Finnish festivals: our picks for the rest of the summer

There are tons of events to choose from, so many that we couldn’t possibly list them all. Here are our festival tips for the second half of the summer.

Tango

Some people don’t realise how big tango is in Finland; Seinäjoki Tango Festival attracts tens of thousands of people every summer. Photo: Viacheslav Vinokurov

Tango Queen (Erika Vikman) and King (Marco Lundberg) at Seinäjoki Tango Festival in 2016. Photo: Viacheslav Vinokurov

Seinäjoki Tango Festival, July 5–9

The oldest tango music festival in the country, Seinäjoki Tango Festival fills this central western Finnish town with around 30,000 visitors every year. A huge open-air tango party is held on what they call Tango Street. The festival includes dance classes, concerts and shows, but it’s best known for its tango royals; every year a new Tango King and Queen are chosen in a nationally broadcast singing contest.

Classical and multigenre

Luosto Classic’s “concert hall” is situated on a mountainside. Photo: Luosto Classic

Night of the Arts, held as part of the Helsinki Festival every August, has in years past included a parade of animal art... Photo: kallu/Flickr (cc by 2.0)

...enormous fish swimming above Senate Square... Photo: Tuomas Pulkkonen/Flickr (cc by 2.0)

...and various street performers making music, magic and of course giant bubbles. Photo: Lennart Takanen and Hanne-Mari Kaivola/Flickr (cc by-nc-nd 2.0)

Savonlinna Opera Festival boasts a stage within the walls of the lakeside castle Olavinlinna. Photo design: Tom Röllich

Kartal Karagedik as Don Giovanni and Helena Juntunen as Donna Elvira, at Savonlinna Opera Festival in 2016. Photo: Soila Puurtinen

You won’t be disappointed if you attend Our Festival in search of fresh perspectives on traditional concert practices. Photo: Maarit Kytöharju

Our Festival isn’t afraid to experiment with costumes or settings in the name of art (left to right: Pekka Kuusisto, Janne Rättyä and Eeva Mäenluoma). Photo: Maarit Kytöharju

Luosto Classic’s “concert hall” is situated on a mountainside. Photo: Luosto Classic

Night of the Arts, held as part of the Helsinki Festival every August, has in years past included a parade of animal art... Photo: kallu/Flickr (cc by 2.0)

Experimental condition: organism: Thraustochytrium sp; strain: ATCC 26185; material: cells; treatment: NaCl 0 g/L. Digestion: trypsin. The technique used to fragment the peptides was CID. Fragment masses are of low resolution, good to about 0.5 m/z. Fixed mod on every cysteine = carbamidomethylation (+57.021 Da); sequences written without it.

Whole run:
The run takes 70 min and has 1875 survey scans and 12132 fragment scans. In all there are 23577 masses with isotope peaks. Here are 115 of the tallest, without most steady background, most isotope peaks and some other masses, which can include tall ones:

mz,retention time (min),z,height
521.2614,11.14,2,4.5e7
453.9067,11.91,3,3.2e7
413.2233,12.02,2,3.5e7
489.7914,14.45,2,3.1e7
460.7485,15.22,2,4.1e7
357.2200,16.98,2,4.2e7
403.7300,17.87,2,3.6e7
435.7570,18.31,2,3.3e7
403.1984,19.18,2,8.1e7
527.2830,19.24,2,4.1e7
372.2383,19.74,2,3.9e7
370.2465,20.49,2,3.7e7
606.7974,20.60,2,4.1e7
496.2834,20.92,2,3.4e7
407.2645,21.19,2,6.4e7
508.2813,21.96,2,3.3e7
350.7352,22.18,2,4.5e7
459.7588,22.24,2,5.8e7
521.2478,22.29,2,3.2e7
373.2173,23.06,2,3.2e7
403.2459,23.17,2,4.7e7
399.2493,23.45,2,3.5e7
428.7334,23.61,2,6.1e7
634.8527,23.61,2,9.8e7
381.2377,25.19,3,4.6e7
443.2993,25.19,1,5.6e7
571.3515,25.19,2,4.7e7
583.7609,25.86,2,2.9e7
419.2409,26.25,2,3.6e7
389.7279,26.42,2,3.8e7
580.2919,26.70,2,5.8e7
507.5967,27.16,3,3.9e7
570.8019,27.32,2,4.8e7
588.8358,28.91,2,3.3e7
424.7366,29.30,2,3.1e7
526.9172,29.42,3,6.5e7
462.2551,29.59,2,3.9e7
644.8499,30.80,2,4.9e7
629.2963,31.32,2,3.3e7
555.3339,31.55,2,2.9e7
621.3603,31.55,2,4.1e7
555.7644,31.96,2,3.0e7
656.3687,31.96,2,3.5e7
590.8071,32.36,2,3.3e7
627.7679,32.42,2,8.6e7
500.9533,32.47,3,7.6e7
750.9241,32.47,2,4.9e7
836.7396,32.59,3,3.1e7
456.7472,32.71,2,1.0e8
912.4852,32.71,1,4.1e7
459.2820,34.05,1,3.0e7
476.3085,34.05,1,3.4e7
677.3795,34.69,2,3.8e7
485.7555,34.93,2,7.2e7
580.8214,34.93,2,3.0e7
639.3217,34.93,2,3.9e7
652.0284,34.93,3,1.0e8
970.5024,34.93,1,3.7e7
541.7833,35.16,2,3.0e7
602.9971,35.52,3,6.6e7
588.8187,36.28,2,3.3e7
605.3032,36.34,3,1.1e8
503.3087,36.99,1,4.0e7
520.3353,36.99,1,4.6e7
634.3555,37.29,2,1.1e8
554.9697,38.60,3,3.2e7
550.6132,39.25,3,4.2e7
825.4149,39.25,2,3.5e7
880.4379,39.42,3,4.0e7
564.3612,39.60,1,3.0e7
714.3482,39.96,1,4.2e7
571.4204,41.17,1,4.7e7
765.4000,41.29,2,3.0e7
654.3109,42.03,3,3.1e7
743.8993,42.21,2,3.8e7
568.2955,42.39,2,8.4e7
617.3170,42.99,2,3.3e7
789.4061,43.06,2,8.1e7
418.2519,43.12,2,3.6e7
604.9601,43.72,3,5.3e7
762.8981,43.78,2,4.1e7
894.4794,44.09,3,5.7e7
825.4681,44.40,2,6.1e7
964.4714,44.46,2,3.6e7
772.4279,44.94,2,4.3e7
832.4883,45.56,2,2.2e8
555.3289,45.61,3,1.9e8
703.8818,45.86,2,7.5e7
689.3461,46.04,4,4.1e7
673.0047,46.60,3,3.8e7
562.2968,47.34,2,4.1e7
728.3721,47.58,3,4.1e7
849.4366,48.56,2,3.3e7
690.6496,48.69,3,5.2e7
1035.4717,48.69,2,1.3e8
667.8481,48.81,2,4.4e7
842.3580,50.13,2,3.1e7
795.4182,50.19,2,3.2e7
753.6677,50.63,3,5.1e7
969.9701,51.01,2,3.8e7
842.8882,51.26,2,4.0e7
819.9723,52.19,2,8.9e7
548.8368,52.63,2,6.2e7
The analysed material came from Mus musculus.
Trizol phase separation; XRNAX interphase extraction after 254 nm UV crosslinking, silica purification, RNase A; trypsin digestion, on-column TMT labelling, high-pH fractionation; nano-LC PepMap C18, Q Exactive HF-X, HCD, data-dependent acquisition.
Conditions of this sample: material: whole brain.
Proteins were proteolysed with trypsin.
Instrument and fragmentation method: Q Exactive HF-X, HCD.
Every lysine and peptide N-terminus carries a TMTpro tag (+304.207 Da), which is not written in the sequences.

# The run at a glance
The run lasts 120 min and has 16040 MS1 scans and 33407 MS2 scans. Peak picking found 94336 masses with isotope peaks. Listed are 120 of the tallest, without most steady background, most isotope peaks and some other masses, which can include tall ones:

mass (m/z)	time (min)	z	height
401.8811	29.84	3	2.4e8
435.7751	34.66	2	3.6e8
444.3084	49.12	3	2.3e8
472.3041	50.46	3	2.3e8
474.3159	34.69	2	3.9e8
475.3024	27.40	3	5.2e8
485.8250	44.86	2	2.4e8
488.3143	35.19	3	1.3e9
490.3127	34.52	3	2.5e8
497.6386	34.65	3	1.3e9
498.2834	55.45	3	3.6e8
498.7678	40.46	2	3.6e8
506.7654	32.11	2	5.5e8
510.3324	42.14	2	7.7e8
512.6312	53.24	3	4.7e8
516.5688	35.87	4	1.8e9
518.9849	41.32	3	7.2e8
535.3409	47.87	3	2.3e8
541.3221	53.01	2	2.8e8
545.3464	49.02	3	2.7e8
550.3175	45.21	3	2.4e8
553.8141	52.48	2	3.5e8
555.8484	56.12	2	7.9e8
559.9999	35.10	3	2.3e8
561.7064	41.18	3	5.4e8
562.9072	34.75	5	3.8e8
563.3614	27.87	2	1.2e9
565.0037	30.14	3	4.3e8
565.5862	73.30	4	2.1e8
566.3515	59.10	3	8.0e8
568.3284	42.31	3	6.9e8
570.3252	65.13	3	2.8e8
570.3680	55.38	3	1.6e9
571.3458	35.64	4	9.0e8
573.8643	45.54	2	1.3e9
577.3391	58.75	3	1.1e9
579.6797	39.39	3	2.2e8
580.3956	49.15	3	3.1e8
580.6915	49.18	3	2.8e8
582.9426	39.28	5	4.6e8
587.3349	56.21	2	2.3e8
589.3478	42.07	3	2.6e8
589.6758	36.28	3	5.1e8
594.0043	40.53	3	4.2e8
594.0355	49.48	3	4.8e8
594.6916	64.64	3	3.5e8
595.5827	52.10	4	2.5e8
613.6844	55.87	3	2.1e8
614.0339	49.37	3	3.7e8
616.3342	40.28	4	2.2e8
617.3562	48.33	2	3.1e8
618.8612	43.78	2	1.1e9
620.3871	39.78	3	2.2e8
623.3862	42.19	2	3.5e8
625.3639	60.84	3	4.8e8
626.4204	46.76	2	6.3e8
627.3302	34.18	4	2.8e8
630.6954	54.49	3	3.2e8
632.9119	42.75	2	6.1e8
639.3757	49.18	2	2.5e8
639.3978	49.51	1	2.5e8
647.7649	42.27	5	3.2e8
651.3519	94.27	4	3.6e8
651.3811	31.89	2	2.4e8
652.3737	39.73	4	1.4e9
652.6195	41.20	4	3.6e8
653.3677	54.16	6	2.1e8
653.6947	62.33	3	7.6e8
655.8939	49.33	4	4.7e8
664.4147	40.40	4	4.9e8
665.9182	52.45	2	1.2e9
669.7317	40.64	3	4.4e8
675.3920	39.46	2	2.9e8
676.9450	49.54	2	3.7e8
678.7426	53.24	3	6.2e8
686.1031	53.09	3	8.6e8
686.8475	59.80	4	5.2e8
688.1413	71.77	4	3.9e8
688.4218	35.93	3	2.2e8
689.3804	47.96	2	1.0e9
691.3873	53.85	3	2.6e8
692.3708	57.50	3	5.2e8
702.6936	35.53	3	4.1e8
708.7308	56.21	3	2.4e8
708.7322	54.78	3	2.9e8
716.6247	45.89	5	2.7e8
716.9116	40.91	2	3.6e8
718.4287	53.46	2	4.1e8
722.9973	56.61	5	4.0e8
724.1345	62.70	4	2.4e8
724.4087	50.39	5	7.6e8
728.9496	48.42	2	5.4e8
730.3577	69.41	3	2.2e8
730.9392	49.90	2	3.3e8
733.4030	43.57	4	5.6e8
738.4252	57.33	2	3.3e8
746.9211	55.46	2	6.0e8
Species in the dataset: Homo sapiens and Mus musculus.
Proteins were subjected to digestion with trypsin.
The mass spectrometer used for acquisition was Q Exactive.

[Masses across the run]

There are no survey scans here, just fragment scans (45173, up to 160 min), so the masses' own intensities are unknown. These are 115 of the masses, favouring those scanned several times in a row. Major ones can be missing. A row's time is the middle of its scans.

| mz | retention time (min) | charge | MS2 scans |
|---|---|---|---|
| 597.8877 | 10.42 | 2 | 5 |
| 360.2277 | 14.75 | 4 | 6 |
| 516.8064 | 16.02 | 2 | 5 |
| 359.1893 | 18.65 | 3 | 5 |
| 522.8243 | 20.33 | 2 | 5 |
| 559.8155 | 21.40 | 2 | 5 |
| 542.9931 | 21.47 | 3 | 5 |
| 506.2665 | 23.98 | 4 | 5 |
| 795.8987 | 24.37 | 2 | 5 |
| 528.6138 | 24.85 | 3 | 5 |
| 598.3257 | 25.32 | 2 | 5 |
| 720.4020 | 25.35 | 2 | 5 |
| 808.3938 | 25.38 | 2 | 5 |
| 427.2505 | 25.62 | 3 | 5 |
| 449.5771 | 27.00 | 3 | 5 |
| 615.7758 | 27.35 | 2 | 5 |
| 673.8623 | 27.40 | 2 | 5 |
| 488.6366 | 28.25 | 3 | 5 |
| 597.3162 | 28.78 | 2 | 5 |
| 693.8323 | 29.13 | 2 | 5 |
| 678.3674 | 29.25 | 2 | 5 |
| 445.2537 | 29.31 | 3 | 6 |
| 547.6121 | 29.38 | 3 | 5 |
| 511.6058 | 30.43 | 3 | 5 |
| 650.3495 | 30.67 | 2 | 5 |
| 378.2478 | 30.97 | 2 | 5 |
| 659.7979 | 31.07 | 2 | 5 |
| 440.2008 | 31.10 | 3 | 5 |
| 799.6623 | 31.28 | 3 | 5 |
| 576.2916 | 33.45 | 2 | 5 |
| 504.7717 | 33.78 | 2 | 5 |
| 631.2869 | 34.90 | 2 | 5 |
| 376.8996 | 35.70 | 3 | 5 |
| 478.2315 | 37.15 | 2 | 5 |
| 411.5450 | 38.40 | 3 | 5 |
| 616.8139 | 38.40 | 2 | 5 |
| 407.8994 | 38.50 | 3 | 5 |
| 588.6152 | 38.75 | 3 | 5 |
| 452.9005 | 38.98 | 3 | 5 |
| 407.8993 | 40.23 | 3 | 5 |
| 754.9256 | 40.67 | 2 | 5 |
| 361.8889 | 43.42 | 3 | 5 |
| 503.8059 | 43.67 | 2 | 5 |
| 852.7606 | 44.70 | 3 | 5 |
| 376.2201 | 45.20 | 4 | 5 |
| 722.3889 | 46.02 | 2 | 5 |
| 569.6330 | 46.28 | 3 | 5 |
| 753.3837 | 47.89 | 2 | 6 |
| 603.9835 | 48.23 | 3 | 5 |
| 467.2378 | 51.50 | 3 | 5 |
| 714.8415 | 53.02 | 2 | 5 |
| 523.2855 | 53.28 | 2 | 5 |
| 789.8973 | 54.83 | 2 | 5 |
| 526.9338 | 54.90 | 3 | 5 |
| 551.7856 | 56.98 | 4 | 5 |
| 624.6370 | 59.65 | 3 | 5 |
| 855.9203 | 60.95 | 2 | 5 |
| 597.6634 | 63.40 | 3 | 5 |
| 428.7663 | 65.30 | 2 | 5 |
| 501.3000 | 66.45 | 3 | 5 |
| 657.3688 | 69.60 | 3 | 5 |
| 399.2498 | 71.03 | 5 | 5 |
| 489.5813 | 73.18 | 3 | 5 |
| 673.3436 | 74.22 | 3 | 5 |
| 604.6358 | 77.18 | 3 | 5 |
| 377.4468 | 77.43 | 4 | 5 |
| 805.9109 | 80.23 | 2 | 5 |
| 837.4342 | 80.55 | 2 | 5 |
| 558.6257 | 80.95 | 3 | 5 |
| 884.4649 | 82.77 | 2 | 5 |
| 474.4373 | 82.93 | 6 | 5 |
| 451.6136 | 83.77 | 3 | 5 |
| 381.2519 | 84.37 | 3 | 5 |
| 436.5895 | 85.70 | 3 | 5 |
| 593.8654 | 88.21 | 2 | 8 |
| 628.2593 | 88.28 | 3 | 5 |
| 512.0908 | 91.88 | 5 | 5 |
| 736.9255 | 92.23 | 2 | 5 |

Savonlinna Opera Festival, July 6–Aug 6

The Savonlinna Opera Festival is one of the most renowned opera music festivals in the world. It is organised in a medieval castle, Olavinlinna, surrounded by beautiful lake scenery, making the whole experience unforgettable. Over 60,000 festival visitors make their way to Savonlinna every year to enjoy the spectacular performances and atmosphere. The programme includes a tribute to the 100th anniversary of Finland’s independence.

Our Festival, July 23–29

Known for seeking out fresh perspectives, Our Festival incorporates musical performances, but also dance and other art forms, aiming to give audiences a unique experience that isn’t available elsewhere. This year’s theme is equality and women – one rarely sees a festival programme including this much music by female composers and musicians.

Luosto Classic, Aug 10–13

Nature is strongly present at the Luosto Classic festival in northern Finland, as the “concert hall” is situated outdoors on a mountainside. These unusual conditions make the festival a unique experience. The programme is mainly chamber music, but you might also hear some folk music.

Helsinki Festival, Aug 17–Sept 3

The largest arts festival in Finland, this is a classic, but it’s not just classical music. The multigenre array of events includes all imaginable art forms: theatre, circus, visual arts, classical, world music and more. The idea is to make art accessible to everyone. The atmosphere is very urban; one of the favourite events is Night of the Arts, with numerous indoor and outdoor events around the city.